After an hours-long public hearing and meeting Tuesday, the James City County Board of Supervisors voted to delay a vote on an application for a 126-unit affordable housing complex in Toano.
Supervisors voted 4-1 to table a rezoning request and height limitation waiver by Connelly Development LLC to build Oakland Pointe Apartments on a parcel at 7581 Richmond Road.
The vote will give the developer time to consider whether they are willing to reduce the 126-unit density to mitigate possible impacts to schools, county resources and traffic, issues both supervisors and residents cited as concerns.
“This is something that we need. The scale is negotiable,” said board Chairman Jim Icenhour.
The vote will now be on Feb. 26 at the board’s monthly work session. Supervisor Michael Hipple voted against tabling the resolution after voicing his support for filling the need for affordable housing.
“This is exactly what the board of supervisors and what all our focus groups and what all our citizens that we’re hearing from… as far as affordable housing, is what we’ve been looking for,” Hipple said.
“The thing that worries me the most is ‘Not in my backyard,’” Hipple added, referring to some of the project’s opposition.
Since first proposed in 2017, the development has received both support and opposition. Much of the opposition came from residents of Oakland Estates, a neighborhood behind the 7581 Richmond Road parcel.
Tuesday’s discussion on the application came about two months after the Planning Commission voted to recommend approval of the project.
A majority of the audience, which reached about 100 people at Tuesday’s meeting, was in favor of the project, standing together at one point to demonstrate their support.
At times, the public comment turned toward social inequality, with some speakers suggesting those in opposition were trying to keep lower-income people out of their neighborhood. Some people in opposition said the affordable housing complex could increase crime.
“I know that progress is never easy,” said the Rev. Reginald Davis, pastor at the First Baptist Church of Williamsburg. “We look down through our American history; there have always been voices of dissent when it comes to progress… but somehow America made its way to progress anyhow.”
While a majority of the crowd was in favor of the project, about half of Tuesday’s speakers were in opposition of the project. Thirty-six people signed up to speak.
“The people that want to build this, I applaud them,” said resident Jack Fowler. “We need more affordable housing… It’s the right reason, but the wrong place and the wrong time.”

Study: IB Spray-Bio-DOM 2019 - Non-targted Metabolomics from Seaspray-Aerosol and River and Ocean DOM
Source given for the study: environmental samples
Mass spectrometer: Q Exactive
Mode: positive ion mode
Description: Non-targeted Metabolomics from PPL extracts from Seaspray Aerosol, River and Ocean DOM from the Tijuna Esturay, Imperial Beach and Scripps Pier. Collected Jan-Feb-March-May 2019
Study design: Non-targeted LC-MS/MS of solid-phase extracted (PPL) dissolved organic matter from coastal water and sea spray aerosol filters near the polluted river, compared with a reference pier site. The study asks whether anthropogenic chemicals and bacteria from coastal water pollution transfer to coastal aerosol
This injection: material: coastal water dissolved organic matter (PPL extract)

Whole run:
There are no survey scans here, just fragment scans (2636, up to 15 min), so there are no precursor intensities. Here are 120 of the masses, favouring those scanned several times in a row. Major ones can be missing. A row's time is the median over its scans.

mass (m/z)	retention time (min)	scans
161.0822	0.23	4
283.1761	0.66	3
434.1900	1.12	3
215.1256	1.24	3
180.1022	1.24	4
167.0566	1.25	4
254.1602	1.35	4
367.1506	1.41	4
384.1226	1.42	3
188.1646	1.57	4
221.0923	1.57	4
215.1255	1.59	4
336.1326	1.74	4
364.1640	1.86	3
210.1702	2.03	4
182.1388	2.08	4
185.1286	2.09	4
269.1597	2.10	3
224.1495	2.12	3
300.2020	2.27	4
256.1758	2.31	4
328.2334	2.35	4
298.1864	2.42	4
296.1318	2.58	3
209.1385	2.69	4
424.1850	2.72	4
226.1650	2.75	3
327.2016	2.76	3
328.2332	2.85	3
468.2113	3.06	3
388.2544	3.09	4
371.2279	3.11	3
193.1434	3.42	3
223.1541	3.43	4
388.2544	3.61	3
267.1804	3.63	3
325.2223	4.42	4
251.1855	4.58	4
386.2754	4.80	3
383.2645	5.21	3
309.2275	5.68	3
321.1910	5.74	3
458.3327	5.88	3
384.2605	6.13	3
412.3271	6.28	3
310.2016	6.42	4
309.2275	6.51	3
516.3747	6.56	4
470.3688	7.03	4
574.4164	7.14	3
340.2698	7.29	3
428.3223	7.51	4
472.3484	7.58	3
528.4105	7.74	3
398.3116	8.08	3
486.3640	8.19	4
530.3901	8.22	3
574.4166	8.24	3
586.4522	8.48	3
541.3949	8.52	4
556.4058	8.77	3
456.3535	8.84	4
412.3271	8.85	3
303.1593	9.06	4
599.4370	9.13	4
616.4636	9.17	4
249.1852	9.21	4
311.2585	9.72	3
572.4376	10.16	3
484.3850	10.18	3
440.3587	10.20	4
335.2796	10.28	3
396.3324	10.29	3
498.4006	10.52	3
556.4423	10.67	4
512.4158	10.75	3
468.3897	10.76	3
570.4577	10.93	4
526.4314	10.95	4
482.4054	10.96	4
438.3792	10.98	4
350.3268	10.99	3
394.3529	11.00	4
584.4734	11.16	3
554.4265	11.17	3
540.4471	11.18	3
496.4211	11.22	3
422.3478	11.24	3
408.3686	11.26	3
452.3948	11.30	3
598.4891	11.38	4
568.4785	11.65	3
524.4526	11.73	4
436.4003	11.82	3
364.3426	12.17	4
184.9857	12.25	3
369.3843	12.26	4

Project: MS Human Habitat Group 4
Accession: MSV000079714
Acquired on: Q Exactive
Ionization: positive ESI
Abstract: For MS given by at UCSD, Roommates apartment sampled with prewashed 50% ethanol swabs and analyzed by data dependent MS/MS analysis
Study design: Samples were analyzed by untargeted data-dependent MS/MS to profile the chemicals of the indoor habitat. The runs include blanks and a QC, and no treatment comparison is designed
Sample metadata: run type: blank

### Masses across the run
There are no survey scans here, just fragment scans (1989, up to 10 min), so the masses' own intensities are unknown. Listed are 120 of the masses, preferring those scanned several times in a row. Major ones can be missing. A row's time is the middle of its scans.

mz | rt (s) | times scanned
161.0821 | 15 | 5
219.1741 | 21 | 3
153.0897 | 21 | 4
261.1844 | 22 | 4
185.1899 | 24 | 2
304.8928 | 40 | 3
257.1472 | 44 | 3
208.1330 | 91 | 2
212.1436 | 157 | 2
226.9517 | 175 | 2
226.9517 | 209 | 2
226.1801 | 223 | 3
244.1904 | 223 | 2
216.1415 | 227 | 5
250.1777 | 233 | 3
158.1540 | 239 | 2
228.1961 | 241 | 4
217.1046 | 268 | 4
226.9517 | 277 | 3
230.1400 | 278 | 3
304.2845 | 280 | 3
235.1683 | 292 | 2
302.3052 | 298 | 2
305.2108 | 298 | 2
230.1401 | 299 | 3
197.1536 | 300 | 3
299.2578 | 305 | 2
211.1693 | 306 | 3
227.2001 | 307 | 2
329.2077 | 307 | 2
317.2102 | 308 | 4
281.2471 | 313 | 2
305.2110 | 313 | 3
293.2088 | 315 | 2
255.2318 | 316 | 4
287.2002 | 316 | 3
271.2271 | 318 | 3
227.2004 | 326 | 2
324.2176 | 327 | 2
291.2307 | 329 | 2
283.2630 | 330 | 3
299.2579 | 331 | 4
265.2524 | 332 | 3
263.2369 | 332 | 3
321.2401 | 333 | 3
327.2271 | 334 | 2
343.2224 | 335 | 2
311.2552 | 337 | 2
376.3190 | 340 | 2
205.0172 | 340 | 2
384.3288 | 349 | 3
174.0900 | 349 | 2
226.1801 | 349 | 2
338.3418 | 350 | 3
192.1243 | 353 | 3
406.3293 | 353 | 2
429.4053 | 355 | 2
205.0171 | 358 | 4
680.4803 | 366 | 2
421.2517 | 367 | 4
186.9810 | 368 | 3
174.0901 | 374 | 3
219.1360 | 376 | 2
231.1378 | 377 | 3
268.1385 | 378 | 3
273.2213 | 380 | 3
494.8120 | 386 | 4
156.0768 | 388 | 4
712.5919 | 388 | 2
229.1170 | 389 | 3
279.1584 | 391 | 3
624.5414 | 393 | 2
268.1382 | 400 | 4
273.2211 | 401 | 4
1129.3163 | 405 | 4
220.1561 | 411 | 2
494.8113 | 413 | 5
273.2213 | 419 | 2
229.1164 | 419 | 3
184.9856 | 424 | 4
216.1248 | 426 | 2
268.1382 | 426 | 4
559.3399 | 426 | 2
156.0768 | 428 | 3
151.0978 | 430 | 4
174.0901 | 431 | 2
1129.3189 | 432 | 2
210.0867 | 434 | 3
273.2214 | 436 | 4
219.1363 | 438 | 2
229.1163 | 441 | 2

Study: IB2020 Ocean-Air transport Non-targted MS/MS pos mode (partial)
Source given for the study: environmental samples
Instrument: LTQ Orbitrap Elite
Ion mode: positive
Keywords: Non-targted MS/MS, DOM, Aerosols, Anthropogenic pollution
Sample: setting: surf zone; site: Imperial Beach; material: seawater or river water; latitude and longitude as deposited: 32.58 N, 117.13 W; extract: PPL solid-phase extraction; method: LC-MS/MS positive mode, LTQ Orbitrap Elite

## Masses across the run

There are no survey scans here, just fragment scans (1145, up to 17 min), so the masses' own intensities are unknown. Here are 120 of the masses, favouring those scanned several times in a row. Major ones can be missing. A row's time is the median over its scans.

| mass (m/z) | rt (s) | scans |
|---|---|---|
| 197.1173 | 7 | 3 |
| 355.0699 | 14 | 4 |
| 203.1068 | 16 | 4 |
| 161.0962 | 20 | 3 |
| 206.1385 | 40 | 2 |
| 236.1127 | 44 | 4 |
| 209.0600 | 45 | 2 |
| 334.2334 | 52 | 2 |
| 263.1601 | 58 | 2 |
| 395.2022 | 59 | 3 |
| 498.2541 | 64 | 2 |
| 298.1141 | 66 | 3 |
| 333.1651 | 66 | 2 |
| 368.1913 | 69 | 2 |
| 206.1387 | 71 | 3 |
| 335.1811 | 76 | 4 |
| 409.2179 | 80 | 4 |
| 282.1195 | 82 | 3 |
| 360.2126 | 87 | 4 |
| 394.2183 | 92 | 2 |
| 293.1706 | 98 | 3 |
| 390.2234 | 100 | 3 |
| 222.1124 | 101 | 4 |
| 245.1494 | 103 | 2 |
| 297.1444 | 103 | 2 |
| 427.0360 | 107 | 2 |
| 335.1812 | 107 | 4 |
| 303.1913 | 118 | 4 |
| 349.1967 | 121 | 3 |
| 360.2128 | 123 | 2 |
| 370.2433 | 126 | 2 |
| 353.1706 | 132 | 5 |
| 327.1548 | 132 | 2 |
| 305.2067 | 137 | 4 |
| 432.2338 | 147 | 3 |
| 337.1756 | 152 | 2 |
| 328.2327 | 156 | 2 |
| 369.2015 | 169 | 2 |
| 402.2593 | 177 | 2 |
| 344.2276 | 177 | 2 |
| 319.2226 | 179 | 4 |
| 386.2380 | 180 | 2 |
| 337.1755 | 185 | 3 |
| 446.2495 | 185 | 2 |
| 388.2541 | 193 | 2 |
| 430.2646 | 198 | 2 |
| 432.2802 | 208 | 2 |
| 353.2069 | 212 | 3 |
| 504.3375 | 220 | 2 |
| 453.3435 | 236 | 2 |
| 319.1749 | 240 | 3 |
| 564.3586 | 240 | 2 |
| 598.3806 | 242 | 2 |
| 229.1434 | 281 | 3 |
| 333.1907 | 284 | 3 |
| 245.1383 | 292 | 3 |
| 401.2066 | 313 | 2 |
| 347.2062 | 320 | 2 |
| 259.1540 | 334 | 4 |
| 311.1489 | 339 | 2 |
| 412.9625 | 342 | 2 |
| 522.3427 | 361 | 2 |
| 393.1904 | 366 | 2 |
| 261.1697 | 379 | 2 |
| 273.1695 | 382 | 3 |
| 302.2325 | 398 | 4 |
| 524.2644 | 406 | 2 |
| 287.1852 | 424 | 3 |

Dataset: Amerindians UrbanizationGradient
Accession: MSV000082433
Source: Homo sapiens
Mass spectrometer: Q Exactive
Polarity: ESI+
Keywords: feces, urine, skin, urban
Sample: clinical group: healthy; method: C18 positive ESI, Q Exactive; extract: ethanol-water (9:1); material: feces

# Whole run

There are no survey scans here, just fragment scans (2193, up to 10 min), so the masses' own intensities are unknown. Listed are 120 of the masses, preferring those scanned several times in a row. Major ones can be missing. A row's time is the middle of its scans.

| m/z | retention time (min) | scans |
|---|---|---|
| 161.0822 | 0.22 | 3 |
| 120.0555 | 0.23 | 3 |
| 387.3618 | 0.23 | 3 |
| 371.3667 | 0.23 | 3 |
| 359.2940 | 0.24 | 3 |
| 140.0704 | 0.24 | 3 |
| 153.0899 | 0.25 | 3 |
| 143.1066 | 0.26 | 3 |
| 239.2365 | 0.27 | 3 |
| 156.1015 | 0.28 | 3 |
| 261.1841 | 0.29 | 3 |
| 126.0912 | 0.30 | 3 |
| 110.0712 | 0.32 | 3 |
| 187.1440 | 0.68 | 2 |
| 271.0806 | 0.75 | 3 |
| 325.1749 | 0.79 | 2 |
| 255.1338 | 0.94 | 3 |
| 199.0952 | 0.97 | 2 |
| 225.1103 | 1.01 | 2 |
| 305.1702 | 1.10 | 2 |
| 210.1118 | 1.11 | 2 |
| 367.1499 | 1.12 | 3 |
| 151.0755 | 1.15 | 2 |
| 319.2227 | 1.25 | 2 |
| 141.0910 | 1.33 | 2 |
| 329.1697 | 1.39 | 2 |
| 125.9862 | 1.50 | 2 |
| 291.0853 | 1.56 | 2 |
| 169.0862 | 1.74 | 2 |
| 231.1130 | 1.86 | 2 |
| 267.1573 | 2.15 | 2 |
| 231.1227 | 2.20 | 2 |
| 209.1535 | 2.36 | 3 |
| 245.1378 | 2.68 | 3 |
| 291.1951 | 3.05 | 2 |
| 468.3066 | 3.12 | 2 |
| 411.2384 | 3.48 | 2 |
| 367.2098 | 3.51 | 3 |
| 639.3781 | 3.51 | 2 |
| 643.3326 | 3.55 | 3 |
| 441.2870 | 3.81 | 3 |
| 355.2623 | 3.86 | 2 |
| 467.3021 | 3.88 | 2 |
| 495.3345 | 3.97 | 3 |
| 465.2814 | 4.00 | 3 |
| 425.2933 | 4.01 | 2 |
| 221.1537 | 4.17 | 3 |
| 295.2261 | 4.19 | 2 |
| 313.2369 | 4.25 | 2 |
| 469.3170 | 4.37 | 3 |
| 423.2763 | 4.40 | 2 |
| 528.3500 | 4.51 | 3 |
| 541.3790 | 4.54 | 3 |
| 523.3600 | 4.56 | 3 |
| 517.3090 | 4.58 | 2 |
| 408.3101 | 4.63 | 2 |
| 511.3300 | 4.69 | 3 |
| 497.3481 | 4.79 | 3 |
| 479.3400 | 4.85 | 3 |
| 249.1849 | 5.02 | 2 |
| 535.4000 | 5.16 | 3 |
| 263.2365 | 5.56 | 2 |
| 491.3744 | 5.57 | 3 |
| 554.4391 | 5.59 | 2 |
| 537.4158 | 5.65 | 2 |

Several public speakers said they were concerned the traffic impacts at the Croaker-Richmond roads intersection and other two-lane roads that connect to area highways. An updated report from planning staff states the complex could generate 912 daily trips in addition to current traffic levels — a 2.4 percent increase to a nearby intersection’s total traffic.
“I understand entirely the concerns,” Supervisor John McGlennon said of the traffic concerns.
The project includes a legal and binding easement with the developer agreeing to begin off-site traffic improvements prior to on-site work, including clearing and landscaping.
Some residents said they do not believe affordable housing should be located in rural lands.
A James City County Planning Department report indicated the apartment complex could have a $463,425 annual negative fiscal impact because of its drain on county resources, such as area schools.
But that number has been disputed.
Timothy Trant, the attorney representing Connelly Development, said the developer’s independent fiscal analysis estimates once the project costs stabilize five years in, it will have a “modest” negative impact.
The independent analysis sets that around $124,325, versus the county’s $463,425 estimate.
Some residents said building the complex would work in opposition of an effort to keep James City County rural.
How it works
Several residents in support of the project said affordable housing needs to be more prevalent and available in James City County. The county created a task force several years ago to tackle the issue.
Oakland Pointe’s developer, Connelly Development, is a South Carolina-based company that specializes in affordable housing.
The property owners, Arch and Lisa Marston, chose Connelly Development for its “proven track record,” Trant said.
All 126 units would be priced “affordably” per income guidelines designated under the tax credit program and open to residents including police, firefighters and teachers.
“Once you become a part of a community, it’s yours,” said Edith “Cookie” Heard. “You want to take care of it.”
Oakland Pointe seeks low-income housing tax credits offered by the federal government. The tax credit program doesn’t provide housing subsidies, but instead creates tax incentives encouraging developers to build affordable housing.
State-run agencies give a limited number of tax credits to eligible developers, then after the developers receive those credits, they sell them to investors, creating a cash equity to build housing, according to the National Housing Law Project.
Under the tax credit program, developers rent the housing at an “affordable” price below market, with a certain percentage of tenants below the area median income. Every resident in the apartment needs to be on the lease and qualified for the affordable income restrictions.
Connelly has applied for the tax credits, but they have not been awarded or secured at this time.
“I wouldn’t have spent the level of money we have today,” if it wasn’t feasible to secure the tax credits, said T. Kevin Connelly, owner of the development company.
Connelly said he has spent more than $300,000 on the project so far.